Is Your Child a Sensory Seeker or a Sensory Avoider?

 

Courtesy Carissa Jannicelli Pampanin, MS, OTR/L Director of Occupational Therapy and Deanna Jannicelli Corby, MS, CCC-SLP Director of Speech and Language Pathology

Carissa Jannicelli Pampanin

Deanna Jannicelli Corby

Sensory Diet for Meltdowns

 

Children with sensory processing difficulties (SPD) will often exhibit a flight or fight response, aka a “meltdown.” Meltdowns occur more frequently in children with SPD, as they have a hard time regulating their emotions due to the way they process sensory inputs. 


Below is a list of activities and suggestions that affect sensory processing. The list is broken into two components. 


Try the calming activities if your child seems to be having a hard time regulating their body and emotions. 


The list of things to avoid can help identify and avoid these tasks.


Calming Sensory Diet Activities

  1. Consider the environment and demands beforehand, prepare your child before presenting them to new experiences.
  2. Notice if the environment is too overstimulating.
  3. Provide soft and cuddly spots to hang out
  4. Provide deep pressure by playing games; pillow fights, trampoline, wrestling, etc
  5. Oral motor stimulation usually has a very calming effect; provide drinks with straws, water bottles, gum, hard/crunchy foods

Avoid in a Sensory Diet

  1. Sudden and intense demands without any transitional cues.
  2. Tickling or unexpected touch
  3. Too much input i.e. too much spinning, swinging, jumping this will often cause overstimulation and cause an adverse reaction.
  4. Never introducing new experiences is also problematic.
  5. Experiences where the child has already expressed fear, slowly transition to these activities.


Carissa Jannicelli Pampanin, MS, OTR/L, SIPT is an occupational therapist at the Pediatric Therapy Center of NJ in Cedar Grove, with specialties in sensory integration and early intervention services for children. 

 

Children with sensory processing difficulties (SPD) will often exhibit a flight or fight response, aka a “meltdown.” Meltdowns occur more frequently in children with SPD, as they have a hard time regulating their emotions due to the way they process sensory inputs.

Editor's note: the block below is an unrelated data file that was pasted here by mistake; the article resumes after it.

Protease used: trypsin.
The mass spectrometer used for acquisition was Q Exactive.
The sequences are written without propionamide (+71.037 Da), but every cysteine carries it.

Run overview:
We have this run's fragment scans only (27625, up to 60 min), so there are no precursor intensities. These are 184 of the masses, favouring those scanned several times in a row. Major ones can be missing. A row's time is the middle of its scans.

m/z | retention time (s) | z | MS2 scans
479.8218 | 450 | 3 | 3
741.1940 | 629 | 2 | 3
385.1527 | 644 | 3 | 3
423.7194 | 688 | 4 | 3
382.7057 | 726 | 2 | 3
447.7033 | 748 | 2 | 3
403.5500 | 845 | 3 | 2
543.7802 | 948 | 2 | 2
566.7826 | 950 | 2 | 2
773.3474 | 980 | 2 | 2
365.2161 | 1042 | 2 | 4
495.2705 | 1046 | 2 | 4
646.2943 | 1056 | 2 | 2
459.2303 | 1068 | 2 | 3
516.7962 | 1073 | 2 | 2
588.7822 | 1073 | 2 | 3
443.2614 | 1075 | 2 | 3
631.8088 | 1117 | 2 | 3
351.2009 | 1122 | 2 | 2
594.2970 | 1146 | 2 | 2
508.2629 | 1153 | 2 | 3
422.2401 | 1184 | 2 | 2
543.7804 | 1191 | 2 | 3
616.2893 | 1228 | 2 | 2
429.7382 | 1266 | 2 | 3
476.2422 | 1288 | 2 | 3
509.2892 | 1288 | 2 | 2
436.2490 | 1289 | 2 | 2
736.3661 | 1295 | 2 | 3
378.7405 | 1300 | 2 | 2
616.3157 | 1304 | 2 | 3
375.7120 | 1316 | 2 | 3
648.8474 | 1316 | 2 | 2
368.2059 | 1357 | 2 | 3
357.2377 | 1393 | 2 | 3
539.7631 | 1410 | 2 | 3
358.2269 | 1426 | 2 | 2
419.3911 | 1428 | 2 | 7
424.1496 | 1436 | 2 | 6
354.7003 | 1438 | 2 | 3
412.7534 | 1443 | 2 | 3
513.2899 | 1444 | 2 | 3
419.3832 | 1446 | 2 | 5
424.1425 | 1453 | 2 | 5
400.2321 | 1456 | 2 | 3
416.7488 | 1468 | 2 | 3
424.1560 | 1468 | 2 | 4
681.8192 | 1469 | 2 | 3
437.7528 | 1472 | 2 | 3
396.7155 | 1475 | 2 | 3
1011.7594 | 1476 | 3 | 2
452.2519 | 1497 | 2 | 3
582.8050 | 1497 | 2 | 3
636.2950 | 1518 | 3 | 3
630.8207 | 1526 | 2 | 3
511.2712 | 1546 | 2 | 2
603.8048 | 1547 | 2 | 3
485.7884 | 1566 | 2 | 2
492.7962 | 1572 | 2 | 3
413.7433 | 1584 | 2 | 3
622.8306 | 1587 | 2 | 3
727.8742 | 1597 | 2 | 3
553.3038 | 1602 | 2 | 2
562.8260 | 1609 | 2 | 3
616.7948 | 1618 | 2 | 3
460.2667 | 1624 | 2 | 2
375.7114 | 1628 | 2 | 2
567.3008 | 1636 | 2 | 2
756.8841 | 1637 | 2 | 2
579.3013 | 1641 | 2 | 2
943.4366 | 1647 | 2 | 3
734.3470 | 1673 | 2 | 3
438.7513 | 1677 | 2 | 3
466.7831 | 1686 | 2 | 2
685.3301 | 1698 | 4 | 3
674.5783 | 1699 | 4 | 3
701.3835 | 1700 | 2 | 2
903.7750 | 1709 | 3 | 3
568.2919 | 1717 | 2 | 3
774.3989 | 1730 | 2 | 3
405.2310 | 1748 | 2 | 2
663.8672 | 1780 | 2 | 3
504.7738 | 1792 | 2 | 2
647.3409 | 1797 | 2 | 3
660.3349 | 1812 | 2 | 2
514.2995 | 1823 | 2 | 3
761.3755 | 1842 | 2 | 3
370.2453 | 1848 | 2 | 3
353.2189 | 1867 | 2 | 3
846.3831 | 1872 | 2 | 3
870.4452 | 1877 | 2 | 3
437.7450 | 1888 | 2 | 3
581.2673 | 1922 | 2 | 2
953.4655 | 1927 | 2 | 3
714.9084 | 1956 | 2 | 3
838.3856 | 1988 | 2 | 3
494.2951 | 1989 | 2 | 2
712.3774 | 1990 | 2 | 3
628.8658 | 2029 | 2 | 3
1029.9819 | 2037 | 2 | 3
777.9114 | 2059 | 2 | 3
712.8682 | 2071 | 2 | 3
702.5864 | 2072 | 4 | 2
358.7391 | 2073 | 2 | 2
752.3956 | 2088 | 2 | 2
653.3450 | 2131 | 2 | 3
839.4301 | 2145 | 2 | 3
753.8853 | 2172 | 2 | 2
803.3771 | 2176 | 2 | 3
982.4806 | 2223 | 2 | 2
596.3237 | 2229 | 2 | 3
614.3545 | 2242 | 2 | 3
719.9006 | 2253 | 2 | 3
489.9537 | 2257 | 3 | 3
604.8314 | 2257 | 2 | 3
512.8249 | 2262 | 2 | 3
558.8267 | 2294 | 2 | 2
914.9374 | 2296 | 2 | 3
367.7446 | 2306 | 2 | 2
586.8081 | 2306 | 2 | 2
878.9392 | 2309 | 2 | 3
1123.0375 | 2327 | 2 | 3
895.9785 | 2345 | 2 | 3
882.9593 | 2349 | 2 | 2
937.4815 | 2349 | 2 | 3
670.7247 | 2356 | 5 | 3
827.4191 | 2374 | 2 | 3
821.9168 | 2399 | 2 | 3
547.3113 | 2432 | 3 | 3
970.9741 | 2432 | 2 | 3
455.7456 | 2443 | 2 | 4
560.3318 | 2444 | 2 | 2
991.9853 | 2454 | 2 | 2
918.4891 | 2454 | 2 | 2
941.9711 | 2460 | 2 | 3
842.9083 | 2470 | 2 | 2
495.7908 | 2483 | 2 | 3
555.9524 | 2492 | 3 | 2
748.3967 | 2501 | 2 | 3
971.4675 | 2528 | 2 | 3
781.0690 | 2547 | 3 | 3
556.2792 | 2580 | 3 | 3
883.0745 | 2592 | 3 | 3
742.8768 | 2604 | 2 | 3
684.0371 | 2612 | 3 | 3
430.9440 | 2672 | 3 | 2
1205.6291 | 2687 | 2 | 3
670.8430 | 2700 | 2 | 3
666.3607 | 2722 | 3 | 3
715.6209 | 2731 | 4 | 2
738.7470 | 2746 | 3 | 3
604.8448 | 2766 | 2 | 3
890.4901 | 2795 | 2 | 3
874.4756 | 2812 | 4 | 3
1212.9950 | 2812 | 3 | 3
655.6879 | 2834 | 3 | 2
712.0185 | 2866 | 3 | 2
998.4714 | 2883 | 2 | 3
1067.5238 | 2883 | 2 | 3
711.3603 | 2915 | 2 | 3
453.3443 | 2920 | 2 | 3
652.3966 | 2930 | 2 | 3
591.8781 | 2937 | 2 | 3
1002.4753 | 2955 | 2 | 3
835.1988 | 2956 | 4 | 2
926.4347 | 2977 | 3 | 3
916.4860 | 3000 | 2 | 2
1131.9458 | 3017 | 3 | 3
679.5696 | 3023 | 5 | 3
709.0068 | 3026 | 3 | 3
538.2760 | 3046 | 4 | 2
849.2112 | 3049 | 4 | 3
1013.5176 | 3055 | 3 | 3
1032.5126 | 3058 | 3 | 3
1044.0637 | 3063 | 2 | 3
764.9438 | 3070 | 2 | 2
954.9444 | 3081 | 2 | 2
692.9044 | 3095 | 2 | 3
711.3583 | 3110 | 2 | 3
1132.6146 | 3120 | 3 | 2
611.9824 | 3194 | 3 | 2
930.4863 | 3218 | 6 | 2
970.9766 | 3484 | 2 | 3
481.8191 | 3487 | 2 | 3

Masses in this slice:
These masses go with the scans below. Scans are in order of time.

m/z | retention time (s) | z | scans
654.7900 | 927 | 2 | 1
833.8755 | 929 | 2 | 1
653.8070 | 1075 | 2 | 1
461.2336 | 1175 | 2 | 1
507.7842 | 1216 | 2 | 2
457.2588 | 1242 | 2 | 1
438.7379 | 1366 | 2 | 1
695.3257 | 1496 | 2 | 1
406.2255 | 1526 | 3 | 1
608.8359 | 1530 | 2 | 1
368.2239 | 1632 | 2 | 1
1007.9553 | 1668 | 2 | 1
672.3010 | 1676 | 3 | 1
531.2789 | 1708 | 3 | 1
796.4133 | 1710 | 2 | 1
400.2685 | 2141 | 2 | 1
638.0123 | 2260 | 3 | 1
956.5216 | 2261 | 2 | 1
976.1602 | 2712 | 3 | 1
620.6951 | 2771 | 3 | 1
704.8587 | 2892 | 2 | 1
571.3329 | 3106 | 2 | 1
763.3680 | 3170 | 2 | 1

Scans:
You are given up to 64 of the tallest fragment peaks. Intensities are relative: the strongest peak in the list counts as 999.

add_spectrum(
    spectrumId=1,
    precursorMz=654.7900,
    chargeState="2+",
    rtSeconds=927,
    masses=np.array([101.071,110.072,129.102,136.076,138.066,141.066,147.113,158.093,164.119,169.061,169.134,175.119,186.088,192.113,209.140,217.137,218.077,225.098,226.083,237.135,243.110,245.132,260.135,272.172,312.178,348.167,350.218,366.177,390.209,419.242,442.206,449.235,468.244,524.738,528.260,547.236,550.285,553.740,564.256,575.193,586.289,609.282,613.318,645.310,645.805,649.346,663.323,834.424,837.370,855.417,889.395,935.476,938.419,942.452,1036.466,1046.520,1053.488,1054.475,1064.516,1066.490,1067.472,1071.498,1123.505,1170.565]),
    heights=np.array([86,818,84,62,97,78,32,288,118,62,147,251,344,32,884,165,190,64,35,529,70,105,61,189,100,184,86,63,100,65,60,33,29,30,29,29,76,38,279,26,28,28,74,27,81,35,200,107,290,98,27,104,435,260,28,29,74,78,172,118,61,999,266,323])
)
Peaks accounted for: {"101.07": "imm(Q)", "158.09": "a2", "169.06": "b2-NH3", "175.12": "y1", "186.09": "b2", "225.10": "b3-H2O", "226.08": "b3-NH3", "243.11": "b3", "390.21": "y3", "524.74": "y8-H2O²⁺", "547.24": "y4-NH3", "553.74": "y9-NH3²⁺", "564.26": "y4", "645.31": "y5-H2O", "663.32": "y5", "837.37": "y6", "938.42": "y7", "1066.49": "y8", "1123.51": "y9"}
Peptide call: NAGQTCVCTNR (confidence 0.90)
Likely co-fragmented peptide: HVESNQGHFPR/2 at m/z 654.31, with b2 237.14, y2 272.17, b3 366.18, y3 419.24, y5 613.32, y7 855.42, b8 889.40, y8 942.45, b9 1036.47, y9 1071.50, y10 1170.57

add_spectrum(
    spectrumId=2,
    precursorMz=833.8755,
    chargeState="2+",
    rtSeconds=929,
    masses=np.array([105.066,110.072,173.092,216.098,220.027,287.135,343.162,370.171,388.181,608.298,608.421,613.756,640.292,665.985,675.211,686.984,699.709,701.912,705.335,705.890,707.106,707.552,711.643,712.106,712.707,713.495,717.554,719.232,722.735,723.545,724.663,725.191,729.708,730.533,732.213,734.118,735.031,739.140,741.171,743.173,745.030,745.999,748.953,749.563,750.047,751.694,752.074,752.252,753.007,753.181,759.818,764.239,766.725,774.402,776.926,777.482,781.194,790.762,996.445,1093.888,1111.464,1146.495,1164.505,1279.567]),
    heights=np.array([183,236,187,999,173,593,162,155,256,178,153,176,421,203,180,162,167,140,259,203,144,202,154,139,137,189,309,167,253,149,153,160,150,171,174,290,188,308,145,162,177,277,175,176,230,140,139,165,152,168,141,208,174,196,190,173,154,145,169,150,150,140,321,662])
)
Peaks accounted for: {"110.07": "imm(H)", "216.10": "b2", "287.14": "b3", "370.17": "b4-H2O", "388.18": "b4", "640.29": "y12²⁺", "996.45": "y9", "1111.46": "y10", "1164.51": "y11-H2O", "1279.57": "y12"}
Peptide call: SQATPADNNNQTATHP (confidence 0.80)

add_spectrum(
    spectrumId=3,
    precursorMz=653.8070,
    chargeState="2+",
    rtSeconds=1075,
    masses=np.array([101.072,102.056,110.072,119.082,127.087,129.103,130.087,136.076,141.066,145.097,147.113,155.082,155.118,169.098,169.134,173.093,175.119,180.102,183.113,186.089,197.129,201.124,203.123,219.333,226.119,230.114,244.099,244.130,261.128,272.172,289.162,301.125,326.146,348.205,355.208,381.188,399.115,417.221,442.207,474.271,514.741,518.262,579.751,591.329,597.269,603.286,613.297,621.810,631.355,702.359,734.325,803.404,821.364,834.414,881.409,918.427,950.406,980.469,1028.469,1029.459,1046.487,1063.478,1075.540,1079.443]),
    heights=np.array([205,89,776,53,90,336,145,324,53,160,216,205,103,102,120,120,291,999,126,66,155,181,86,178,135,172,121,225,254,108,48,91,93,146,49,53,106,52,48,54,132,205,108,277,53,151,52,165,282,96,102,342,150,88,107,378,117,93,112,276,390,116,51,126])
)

Below is a list of activities and suggestions that affect sensory processing. The list is broken into two components. 


Try the calming activities if your child seems to be having a hard time regulating their body and emotions. 


The list of things to avoid can help identify and avoid these tasks.


Calming Sensory Diet Activities

  1. Consider the environment and demands beforehand, prepare your child before presenting them to new experiences.
  2. Notice if the environment is too overstimulating.
  3. Provide soft and cuddly spots to hang out
  4. Provide deep pressure by playing games; pillow fights, trampoline, wrestling, etc
  5. Oral motor stimulation usually has a very calming effect; provide drinks with straws, water bottles, gum, hard/crunchy foods

Avoid in a Sensory Diet

  1. Sudden and intense demands without any transitional cues.
  2. Tickling or unexpected touch
  3. Too much input i.e. too much spinning, swinging, jumping this will often cause overstimulation and cause an adverse reaction.
  4. Never introducing new experiences is also problematic.
  5. Experiences where the child has already expressed fear, slowly transition to these activities.


Carissa Jannicelli Pampanin, MS, OTR/L, SIPT is an occupational therapist at the Pediatric Therapy Center of NJ in Cedar Grove, with specialties in sensory integration and early intervention services for children. 

Pediatric Therapy Center of New Jersey.

912 Pompton Avenue

Suite B1, Canfield Office Park 

Cedar Grove, New Jersey 07009

(973) 680-1971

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